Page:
I posed this on the JLA-JSA thread, and am giving it its own post here at the Captain's suggestion:
"I can see a reading of the "Luma Lynai" scene from another direction. Remember, Supergirl is the one who's messing about in Superman's love life a little before he utters the fateful words. Maybe the writer-- Binder, I think-- was implying that Supergirl was "shipping" (as they call it now) her cousin through an intermediary. If so, then Superman's words might be a way of diplomatically letting her down.
Not that there aren't lots of other weird incest-y motifs in the Superman Family. Can we talk about the wedding of Jimmy and Lois? Well, maybe on another thread."
I don't know if this is the story you're thinking of, but at the end of the Mighty Maid story, Supergirl tells Superman that she's tired of having "mild secret adventures." At least the line is in a reprint; I don't own the original comic.
Assuming the line was in the original story, I've always thought that sounded like the writer's way of asking the readers-- possibly on the instructions of his editor-- if they too wanted more active adventures. Maybe there had been a few complaints, and the pros wanted to know what the majority had to say. I think the 'secret weapon" idea was born of what writers on the Supergirl feature initially wanted to do; if she was available to provide alibis and other assistance, the Maid of Steel would be an extra way of solving story problems. But that probably wasn't what readers wanted for Supergirl, and whether or not the readers responded to the overture, eventually Weisinger did give us a more open, dynamic Supergirl.
Ron M. said:
She did show up in an awfully short skirt. And her mother made it like that on purpose for her first meeting with Superman? Tsk tsk. Good thing they turned out to be related, or she probably would have chased him around like Bat-Girl Betty Kane chased Robin. Lois would have absolutely hated her. I remember there was a story where he told her she could never reveal her existance, because he never knew when he might need her to be his ace in the hole, and she couldn't be if people knew about her. I've forgotten why she wanted to be known, but I believe she had to give up something she really wanted to stay a secret for him. Superman must have had severe self image problems at the time, thinking the most powerful being in the universe needed a secret helper. Or did he just like to mess with her, like he'd leave Jimmy in his Fortress of Solitude and hope he'd pick up or drink something or other so the Man of Steel could get a good laugh? Like when he convinced Lois he was Batman and Bruce Wayne was Superman. Hm. Maybe the Legion pulled those jokes on him because their records showed he was an incorrigible practical joker himself.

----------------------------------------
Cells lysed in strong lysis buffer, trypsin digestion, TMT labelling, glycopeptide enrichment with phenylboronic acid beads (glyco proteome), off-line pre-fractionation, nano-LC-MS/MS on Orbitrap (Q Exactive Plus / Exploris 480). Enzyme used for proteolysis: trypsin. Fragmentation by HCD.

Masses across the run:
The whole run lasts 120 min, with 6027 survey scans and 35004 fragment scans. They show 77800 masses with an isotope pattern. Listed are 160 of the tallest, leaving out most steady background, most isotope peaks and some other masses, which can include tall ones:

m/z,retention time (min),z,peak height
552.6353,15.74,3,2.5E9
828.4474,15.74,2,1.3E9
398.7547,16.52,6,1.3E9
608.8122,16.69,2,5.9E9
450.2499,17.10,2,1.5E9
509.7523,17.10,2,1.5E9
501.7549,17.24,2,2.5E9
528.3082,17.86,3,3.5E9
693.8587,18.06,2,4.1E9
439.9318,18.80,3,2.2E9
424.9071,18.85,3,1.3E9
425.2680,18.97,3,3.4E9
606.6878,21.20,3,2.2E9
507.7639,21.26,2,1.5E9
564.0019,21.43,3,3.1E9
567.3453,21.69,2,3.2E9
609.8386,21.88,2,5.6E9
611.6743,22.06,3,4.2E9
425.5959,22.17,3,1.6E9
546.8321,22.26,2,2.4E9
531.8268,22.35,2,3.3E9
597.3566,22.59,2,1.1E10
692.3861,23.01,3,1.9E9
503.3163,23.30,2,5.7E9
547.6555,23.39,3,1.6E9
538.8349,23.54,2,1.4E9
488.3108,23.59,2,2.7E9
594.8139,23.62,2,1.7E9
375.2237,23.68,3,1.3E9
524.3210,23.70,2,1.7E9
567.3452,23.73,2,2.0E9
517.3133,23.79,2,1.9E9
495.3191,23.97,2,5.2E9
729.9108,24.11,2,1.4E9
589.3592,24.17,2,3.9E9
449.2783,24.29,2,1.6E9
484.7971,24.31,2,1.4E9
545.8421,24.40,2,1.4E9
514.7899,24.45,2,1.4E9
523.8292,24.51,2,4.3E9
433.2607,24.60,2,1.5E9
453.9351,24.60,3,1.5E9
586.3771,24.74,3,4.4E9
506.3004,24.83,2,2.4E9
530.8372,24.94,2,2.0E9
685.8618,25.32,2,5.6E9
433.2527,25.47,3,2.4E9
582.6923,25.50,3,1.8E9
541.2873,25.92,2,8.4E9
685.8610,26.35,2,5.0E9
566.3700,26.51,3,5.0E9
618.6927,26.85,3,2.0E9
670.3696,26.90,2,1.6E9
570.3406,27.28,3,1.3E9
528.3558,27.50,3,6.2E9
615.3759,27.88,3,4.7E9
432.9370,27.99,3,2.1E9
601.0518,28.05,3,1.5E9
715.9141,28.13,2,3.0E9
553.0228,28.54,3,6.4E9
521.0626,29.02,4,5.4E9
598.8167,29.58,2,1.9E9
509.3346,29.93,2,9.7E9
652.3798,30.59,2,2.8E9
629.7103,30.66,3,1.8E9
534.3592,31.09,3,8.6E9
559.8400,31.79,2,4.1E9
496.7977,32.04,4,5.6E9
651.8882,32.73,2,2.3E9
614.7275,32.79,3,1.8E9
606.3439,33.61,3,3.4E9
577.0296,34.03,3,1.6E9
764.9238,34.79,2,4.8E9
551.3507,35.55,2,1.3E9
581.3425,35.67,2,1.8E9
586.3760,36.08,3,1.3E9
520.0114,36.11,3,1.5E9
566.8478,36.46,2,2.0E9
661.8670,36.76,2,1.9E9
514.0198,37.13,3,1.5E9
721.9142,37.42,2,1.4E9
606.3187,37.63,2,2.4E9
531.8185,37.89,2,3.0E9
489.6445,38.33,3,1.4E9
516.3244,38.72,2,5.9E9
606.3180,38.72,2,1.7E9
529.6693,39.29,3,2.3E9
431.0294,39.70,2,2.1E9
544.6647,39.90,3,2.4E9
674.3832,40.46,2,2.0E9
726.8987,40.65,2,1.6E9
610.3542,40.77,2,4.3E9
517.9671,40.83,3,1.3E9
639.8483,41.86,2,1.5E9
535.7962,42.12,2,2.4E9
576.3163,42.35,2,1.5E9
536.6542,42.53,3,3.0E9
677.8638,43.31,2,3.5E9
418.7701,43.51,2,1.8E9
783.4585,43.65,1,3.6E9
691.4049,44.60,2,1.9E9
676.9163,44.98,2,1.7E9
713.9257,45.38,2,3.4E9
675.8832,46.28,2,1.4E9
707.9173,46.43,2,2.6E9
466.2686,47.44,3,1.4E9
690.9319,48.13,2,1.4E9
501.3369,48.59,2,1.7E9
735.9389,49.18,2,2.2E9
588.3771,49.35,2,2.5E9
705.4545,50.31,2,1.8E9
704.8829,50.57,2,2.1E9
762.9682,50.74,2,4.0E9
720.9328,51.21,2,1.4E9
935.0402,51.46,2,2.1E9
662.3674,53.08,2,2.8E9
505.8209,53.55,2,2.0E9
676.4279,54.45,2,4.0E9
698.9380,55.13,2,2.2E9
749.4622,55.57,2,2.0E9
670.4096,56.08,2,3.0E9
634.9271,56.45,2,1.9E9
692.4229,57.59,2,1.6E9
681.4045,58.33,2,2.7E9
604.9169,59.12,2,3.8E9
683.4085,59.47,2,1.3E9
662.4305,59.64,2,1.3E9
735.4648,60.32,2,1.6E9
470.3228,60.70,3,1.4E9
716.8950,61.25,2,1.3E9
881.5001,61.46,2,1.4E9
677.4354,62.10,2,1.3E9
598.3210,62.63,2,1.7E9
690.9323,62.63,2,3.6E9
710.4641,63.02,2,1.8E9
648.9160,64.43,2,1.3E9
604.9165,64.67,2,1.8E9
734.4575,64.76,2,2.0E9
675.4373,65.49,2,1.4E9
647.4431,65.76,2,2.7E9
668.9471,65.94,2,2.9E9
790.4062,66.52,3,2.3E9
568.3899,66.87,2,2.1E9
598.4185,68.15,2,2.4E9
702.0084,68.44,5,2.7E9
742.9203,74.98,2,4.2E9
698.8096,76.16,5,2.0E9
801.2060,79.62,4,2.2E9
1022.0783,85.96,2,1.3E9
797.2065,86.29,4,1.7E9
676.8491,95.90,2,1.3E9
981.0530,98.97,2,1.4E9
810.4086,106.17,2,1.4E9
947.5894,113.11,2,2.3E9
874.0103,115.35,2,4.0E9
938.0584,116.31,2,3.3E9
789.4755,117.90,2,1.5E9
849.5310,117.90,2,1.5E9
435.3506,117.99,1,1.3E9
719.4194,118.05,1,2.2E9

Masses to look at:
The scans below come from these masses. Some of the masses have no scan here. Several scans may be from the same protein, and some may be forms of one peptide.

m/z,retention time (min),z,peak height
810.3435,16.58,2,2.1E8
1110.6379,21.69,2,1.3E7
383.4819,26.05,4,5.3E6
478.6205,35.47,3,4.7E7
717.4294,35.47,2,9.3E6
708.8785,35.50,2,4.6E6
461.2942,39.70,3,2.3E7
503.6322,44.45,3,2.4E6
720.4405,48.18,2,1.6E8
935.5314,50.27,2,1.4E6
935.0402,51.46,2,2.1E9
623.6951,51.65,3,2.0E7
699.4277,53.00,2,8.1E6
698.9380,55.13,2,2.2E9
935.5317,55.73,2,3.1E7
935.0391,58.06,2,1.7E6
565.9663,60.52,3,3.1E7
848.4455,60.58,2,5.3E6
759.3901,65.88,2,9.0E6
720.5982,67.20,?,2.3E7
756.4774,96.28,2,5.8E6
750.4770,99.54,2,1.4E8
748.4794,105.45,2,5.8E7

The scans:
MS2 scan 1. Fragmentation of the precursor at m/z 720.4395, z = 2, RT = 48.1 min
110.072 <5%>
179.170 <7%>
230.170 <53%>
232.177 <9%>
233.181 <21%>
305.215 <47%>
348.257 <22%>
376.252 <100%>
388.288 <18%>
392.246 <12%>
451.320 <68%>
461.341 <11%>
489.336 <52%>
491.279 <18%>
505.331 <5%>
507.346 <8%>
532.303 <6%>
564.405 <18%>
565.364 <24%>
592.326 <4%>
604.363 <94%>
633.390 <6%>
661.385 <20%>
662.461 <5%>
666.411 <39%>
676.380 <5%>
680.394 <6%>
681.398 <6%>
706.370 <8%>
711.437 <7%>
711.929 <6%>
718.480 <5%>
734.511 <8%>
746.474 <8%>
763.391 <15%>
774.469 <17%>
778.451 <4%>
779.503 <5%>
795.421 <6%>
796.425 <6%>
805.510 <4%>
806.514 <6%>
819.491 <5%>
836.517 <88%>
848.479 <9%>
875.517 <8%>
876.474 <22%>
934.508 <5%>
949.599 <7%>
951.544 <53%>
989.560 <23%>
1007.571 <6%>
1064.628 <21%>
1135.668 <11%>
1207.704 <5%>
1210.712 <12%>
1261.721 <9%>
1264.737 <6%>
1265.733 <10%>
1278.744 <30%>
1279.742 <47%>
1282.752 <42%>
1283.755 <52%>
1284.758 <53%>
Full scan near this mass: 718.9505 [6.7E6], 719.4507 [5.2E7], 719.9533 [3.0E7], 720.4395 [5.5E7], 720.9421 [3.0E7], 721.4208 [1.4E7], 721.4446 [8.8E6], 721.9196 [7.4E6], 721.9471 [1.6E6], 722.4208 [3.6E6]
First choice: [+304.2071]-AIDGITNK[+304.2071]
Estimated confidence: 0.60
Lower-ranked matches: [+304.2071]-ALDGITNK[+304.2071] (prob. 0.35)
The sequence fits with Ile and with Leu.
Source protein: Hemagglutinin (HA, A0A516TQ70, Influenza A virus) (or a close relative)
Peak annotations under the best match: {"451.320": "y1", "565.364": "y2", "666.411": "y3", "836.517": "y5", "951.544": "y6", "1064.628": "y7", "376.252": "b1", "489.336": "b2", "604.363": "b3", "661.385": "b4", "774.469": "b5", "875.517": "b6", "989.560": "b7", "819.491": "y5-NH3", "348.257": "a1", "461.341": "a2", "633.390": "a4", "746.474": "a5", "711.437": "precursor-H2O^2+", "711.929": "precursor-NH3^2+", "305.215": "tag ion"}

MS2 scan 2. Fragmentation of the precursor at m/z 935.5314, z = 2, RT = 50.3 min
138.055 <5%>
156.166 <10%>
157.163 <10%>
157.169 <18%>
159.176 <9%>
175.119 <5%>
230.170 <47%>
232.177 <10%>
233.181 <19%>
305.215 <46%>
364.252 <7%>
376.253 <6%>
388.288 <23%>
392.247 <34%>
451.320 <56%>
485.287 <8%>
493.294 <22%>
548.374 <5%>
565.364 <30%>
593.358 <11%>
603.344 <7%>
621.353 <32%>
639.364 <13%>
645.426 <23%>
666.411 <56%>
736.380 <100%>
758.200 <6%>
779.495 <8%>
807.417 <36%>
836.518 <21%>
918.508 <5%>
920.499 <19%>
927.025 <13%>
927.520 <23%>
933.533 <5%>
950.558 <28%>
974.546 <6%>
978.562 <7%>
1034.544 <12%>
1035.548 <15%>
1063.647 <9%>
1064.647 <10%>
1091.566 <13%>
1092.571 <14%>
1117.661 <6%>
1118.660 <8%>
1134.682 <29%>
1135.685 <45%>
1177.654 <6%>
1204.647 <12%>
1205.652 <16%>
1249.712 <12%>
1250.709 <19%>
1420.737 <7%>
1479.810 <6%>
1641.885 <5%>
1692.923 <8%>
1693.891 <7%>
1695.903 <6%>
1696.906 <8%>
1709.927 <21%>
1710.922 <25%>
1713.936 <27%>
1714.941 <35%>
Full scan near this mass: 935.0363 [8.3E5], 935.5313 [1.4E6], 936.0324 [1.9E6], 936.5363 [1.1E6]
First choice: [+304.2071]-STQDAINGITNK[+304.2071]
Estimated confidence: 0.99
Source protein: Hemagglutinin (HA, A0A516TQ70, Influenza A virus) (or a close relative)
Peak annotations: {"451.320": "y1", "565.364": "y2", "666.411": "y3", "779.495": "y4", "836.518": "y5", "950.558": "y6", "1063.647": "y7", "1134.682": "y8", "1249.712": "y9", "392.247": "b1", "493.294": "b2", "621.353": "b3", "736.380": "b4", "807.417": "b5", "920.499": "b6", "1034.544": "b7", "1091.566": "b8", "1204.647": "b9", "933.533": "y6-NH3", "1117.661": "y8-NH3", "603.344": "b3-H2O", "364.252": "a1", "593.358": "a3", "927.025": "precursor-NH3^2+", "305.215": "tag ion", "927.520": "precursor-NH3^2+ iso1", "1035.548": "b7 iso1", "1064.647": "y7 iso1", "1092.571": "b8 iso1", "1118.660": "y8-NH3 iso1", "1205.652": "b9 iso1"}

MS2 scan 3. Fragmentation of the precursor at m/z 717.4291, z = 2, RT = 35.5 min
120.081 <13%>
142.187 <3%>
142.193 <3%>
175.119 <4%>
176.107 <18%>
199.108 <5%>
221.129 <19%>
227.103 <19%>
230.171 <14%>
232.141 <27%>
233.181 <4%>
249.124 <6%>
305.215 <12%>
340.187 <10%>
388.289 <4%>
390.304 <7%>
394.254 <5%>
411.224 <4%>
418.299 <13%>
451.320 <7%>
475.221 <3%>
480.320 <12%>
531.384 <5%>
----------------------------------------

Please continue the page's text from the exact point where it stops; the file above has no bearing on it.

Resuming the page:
One thing I've always wondered is why Superman's name is Kal-El, just picking up his father's last name, while Supergirl's name was Kara-Zor-El, taking her father's entire name. Were Kryptonians sexist? Was Kara expected to change her name to her husband's full name if she ever got married?
That may have been it. It was in one of the Showcase Supergirl volumes.
It occurs to me that it was strange to give Kara the brown wig if she was not intended to be known to the public as Supergirl.
Perhaps he thought he might change his mind someday and didn't want anyone that saw Linda figure out she was Supergirl. Obviously a mask never occurred to him. Then again, the Legion didn't wear masks either. Was the editor against them for some reason?
I think that Superman had always intended that Supergirl (or maybe Superwoman) would someday take her rightful place as a world-famous super-heroine, but not until she'd been properly trained. You'd think he would have spent some time training her in the use of her powers, wouldn't you? As for masks, the thinking probably was that since Superman didn't wear one, it would be odd if his sidekick/partner/successor did. It's also possible that by 1959, someone in charge had noted that of the Golden Age heroes who'd survived into the Silver Age, more were maskless (Superman, Superboy, Wonder Woman, Aquaman) than masked (Batman, Green Arrow)--outside of DC, even the maskless Doll Man & not-quite masked Plastic Man almost made it into the Silver Age, and the maskless Sub-Mariner was the longest running of Marvel/Atlas' mid-50's pre-Silver hero revival (Marvel Boy & Venus didn't wear masks either), so they could have decided that unmasked heroes had a better shot at success.
Don't remember seeing him spending time training her. Guess he was too busy back then getting Jimmy to drink weird potions.
Don't forget the strange alien fruit and various radioactive gems!